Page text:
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The old journalists’ saw that dogfights on Main Street play bigger than wars in Asia is holding true on the newsstands of Morocco.
If you want the latest on the crisis in Iran, you’ll need to dig deep into the foreign sections of Moroccan papers or simply read ones published abroad. I couldn’t find a single domestic publication in French or Arabic that judged Iran’s electoral crisis to be front-page news Tuesday.
Yesterday’s top story on 2M, the flagship broadcast outlet here, was a press conference on local ports featuring a rare appearance by the king.
The Iran coverage you do see has been minimal, and for the most part down the middle.
The government-run Le Matin contained nothing on Iran at all. The Socialist party paper, Liberation, ran a foreign wire story (Agence France Press) summing up Ayatollah Khamenei’s reversal, alongside pictures of police beating unarmed youths in the streets of Tehran. But this played on the page well below a piece on Palestine’s reaction to Israel’s reaction to a speech President Obama gave earlier this month.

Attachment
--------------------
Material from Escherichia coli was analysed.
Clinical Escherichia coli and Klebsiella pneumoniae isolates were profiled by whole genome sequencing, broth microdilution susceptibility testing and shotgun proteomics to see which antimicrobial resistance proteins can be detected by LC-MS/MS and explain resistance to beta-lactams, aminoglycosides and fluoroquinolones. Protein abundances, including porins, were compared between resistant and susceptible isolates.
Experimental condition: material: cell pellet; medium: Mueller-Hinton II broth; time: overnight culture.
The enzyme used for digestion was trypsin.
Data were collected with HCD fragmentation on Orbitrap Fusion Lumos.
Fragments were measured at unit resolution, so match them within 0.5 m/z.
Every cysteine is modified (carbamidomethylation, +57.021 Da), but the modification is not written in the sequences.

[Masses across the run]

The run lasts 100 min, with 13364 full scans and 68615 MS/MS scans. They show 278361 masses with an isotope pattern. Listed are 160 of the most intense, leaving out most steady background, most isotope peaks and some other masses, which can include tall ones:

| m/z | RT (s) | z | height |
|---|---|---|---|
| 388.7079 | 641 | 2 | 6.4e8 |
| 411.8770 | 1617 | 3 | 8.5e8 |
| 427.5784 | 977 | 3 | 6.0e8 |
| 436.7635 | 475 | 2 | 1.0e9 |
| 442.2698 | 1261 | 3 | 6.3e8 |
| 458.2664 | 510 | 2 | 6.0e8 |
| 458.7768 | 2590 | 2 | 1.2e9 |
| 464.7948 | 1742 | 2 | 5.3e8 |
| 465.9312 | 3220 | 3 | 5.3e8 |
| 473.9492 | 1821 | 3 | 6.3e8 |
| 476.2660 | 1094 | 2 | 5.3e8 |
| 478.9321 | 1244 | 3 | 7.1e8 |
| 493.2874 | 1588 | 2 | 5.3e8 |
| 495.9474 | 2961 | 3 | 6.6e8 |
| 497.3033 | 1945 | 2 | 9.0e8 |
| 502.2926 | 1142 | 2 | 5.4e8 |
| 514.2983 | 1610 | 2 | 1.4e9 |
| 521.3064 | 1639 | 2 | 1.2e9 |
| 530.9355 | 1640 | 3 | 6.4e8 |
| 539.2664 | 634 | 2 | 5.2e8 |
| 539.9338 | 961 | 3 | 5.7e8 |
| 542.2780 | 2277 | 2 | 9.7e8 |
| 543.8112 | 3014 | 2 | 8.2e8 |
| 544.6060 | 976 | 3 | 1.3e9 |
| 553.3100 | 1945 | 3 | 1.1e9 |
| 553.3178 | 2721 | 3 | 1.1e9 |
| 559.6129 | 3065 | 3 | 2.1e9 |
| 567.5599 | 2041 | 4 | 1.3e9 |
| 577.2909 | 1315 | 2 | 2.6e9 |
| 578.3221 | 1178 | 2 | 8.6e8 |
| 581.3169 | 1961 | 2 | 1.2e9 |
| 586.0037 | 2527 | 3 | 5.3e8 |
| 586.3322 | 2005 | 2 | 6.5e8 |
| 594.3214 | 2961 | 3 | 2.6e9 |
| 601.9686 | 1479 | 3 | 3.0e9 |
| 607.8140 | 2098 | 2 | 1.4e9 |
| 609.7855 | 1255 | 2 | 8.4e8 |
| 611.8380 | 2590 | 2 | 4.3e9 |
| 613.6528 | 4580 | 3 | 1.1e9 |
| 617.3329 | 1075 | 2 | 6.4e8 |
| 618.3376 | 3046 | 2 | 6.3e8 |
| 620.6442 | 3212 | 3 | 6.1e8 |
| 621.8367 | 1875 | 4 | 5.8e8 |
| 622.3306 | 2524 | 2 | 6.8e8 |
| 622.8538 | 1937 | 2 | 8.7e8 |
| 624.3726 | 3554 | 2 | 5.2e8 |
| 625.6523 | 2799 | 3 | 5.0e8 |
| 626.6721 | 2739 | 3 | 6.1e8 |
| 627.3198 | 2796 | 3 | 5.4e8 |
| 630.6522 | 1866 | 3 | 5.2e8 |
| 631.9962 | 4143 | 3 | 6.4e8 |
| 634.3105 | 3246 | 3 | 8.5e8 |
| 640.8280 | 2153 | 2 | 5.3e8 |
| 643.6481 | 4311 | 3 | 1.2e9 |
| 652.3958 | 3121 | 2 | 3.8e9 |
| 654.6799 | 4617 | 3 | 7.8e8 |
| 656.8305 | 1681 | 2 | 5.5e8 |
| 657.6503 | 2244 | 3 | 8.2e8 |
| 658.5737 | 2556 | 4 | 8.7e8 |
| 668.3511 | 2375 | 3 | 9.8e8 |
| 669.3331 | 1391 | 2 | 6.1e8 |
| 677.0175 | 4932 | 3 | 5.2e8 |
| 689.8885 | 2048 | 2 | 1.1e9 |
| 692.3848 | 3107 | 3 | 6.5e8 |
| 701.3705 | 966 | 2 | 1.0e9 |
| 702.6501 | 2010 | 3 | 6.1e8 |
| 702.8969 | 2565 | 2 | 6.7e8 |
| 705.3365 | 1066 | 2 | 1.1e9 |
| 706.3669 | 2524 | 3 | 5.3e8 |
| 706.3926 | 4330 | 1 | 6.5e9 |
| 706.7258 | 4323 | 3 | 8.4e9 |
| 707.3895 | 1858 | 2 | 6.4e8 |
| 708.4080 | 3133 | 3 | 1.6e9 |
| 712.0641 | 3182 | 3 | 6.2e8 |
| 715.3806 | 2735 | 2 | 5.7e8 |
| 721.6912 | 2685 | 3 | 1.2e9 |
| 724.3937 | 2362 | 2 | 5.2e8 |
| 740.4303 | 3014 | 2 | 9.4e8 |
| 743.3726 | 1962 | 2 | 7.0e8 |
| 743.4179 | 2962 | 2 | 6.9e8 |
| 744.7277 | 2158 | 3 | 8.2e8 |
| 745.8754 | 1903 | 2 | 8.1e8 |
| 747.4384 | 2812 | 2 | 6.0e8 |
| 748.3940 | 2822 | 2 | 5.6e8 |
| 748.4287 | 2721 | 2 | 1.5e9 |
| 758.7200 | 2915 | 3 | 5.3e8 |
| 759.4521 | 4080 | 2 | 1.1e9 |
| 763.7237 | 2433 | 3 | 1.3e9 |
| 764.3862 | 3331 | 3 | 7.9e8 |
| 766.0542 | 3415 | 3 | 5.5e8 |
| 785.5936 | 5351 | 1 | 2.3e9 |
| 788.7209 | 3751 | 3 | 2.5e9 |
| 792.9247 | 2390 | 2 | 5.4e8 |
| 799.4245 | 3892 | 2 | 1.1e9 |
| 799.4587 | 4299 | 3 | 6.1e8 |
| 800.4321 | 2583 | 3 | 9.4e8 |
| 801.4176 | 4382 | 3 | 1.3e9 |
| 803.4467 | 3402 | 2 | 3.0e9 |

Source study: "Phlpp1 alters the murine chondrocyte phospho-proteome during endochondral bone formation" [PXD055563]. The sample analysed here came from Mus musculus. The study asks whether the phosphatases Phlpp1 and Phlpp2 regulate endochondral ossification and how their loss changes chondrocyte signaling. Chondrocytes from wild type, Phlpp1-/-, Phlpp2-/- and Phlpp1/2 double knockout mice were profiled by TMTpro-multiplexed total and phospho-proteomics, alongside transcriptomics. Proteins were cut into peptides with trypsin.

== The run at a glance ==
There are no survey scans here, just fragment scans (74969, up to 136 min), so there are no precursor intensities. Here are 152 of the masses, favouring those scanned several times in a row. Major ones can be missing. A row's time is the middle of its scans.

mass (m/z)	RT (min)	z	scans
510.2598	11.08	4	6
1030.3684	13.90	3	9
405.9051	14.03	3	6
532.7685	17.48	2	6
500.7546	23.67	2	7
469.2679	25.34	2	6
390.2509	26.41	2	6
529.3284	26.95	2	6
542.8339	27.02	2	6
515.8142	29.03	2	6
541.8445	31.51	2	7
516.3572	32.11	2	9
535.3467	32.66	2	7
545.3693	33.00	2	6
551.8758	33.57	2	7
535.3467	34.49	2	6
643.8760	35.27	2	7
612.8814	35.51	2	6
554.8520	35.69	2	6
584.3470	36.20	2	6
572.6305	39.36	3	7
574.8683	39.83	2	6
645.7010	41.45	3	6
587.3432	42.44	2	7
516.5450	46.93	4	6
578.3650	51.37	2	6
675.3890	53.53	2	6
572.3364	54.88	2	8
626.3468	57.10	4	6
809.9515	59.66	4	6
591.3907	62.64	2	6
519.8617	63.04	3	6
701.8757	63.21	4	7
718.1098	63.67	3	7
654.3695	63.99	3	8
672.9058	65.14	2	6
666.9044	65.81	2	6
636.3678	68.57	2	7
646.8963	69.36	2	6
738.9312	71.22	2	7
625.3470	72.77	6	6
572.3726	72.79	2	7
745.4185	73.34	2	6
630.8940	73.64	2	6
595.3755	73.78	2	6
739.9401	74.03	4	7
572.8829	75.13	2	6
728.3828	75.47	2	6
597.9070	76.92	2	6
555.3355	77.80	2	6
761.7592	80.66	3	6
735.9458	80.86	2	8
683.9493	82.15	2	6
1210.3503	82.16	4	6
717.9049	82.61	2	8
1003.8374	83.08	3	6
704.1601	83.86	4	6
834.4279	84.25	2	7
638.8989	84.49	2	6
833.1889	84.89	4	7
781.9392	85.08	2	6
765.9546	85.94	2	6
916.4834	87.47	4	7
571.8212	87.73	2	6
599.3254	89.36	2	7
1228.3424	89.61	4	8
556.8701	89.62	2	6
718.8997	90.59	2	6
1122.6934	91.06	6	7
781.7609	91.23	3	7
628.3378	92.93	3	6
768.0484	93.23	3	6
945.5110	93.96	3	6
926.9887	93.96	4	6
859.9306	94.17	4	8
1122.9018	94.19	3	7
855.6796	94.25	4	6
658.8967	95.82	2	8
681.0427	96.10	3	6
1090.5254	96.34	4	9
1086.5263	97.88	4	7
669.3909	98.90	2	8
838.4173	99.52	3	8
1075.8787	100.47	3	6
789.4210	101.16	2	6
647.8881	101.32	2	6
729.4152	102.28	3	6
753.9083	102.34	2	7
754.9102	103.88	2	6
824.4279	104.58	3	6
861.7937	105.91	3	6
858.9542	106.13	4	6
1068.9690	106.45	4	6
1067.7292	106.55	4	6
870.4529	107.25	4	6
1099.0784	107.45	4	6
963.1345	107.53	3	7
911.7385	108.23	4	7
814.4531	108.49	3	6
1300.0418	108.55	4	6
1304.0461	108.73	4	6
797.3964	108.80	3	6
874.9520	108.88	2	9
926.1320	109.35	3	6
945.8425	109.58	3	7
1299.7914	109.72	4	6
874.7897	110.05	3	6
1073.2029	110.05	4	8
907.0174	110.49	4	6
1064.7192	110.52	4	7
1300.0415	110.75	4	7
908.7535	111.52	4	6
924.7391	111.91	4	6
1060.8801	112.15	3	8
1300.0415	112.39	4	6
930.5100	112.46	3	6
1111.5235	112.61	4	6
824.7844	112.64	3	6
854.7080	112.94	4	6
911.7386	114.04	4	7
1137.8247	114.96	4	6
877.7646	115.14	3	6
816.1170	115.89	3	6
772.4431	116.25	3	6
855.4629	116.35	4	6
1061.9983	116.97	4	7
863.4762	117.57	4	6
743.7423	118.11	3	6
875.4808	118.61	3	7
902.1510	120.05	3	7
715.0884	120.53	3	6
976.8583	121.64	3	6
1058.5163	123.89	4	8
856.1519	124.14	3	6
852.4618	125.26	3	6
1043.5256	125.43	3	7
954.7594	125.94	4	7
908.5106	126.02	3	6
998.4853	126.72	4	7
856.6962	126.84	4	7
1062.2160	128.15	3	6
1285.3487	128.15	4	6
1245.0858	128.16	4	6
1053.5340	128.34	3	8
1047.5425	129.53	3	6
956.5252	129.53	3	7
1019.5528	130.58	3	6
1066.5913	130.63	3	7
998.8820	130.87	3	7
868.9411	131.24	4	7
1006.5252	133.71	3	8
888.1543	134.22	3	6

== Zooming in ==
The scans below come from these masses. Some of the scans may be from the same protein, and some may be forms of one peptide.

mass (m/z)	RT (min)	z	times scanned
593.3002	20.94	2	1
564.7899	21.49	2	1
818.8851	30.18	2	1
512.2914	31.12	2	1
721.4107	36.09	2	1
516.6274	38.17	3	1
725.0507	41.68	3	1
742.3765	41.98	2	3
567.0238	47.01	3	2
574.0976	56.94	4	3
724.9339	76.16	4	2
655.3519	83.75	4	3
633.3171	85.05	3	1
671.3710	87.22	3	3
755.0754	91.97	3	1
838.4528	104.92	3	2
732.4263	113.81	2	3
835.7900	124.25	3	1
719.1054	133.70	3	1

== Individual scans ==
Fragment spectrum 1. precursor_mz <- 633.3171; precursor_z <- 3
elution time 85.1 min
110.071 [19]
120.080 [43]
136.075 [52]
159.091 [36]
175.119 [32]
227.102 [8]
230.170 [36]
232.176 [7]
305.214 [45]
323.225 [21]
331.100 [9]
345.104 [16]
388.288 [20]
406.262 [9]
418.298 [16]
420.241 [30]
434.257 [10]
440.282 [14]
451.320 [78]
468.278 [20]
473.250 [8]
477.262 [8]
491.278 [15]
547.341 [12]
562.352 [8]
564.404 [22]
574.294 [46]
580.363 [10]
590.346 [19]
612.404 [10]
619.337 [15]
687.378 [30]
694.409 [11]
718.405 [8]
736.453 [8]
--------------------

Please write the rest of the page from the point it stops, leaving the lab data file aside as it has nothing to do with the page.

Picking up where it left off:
One independent daily, Le Soir, did devote a full page to Iran’s tribulations, comparing Iranian riot police to “Robocop” and headlining the piece with quotes from tear-gassed youths calling the election results a “masquerade.” But this story ran deep inside the paper, several layers beneath a feature on the rising popularity of Shisha pipes here — and well beneath yesterday’s “photo du jour,” which captured a woman walking her pet goat downtown.
So it goes without saying that there’ve been no rallies or vigils or events suggesting a Moroccan public riveted by news from Iran.
Perhaps it’s the 3,200 miles separating Rabat from Tehran; perhaps there’s a culture gap between francophone, largely Sunni Morocco and the mostly Shiite Persian-speakers to the east.
But it’s also true that the latest Moroccan dogfight – nationwide local elections in which a brand new party swept into power – have sucked up much of the journalistic oxygen, and ink.
The significance of a new party running cities and villages across Morocco; the effects of 3,000 newly-elected female council members on the political landscape; the votes these newcomers might cast for upper parliament – this is what’s filling front pages here.
“They haven’t even been covering the Air France crash,” said Houssain Bais, 22, a newsstand manager in Rabat describing the papers he sells. “It’s all just stuff about the elections, stuff about Morocco.”
See here for an overview of local reaction around the world.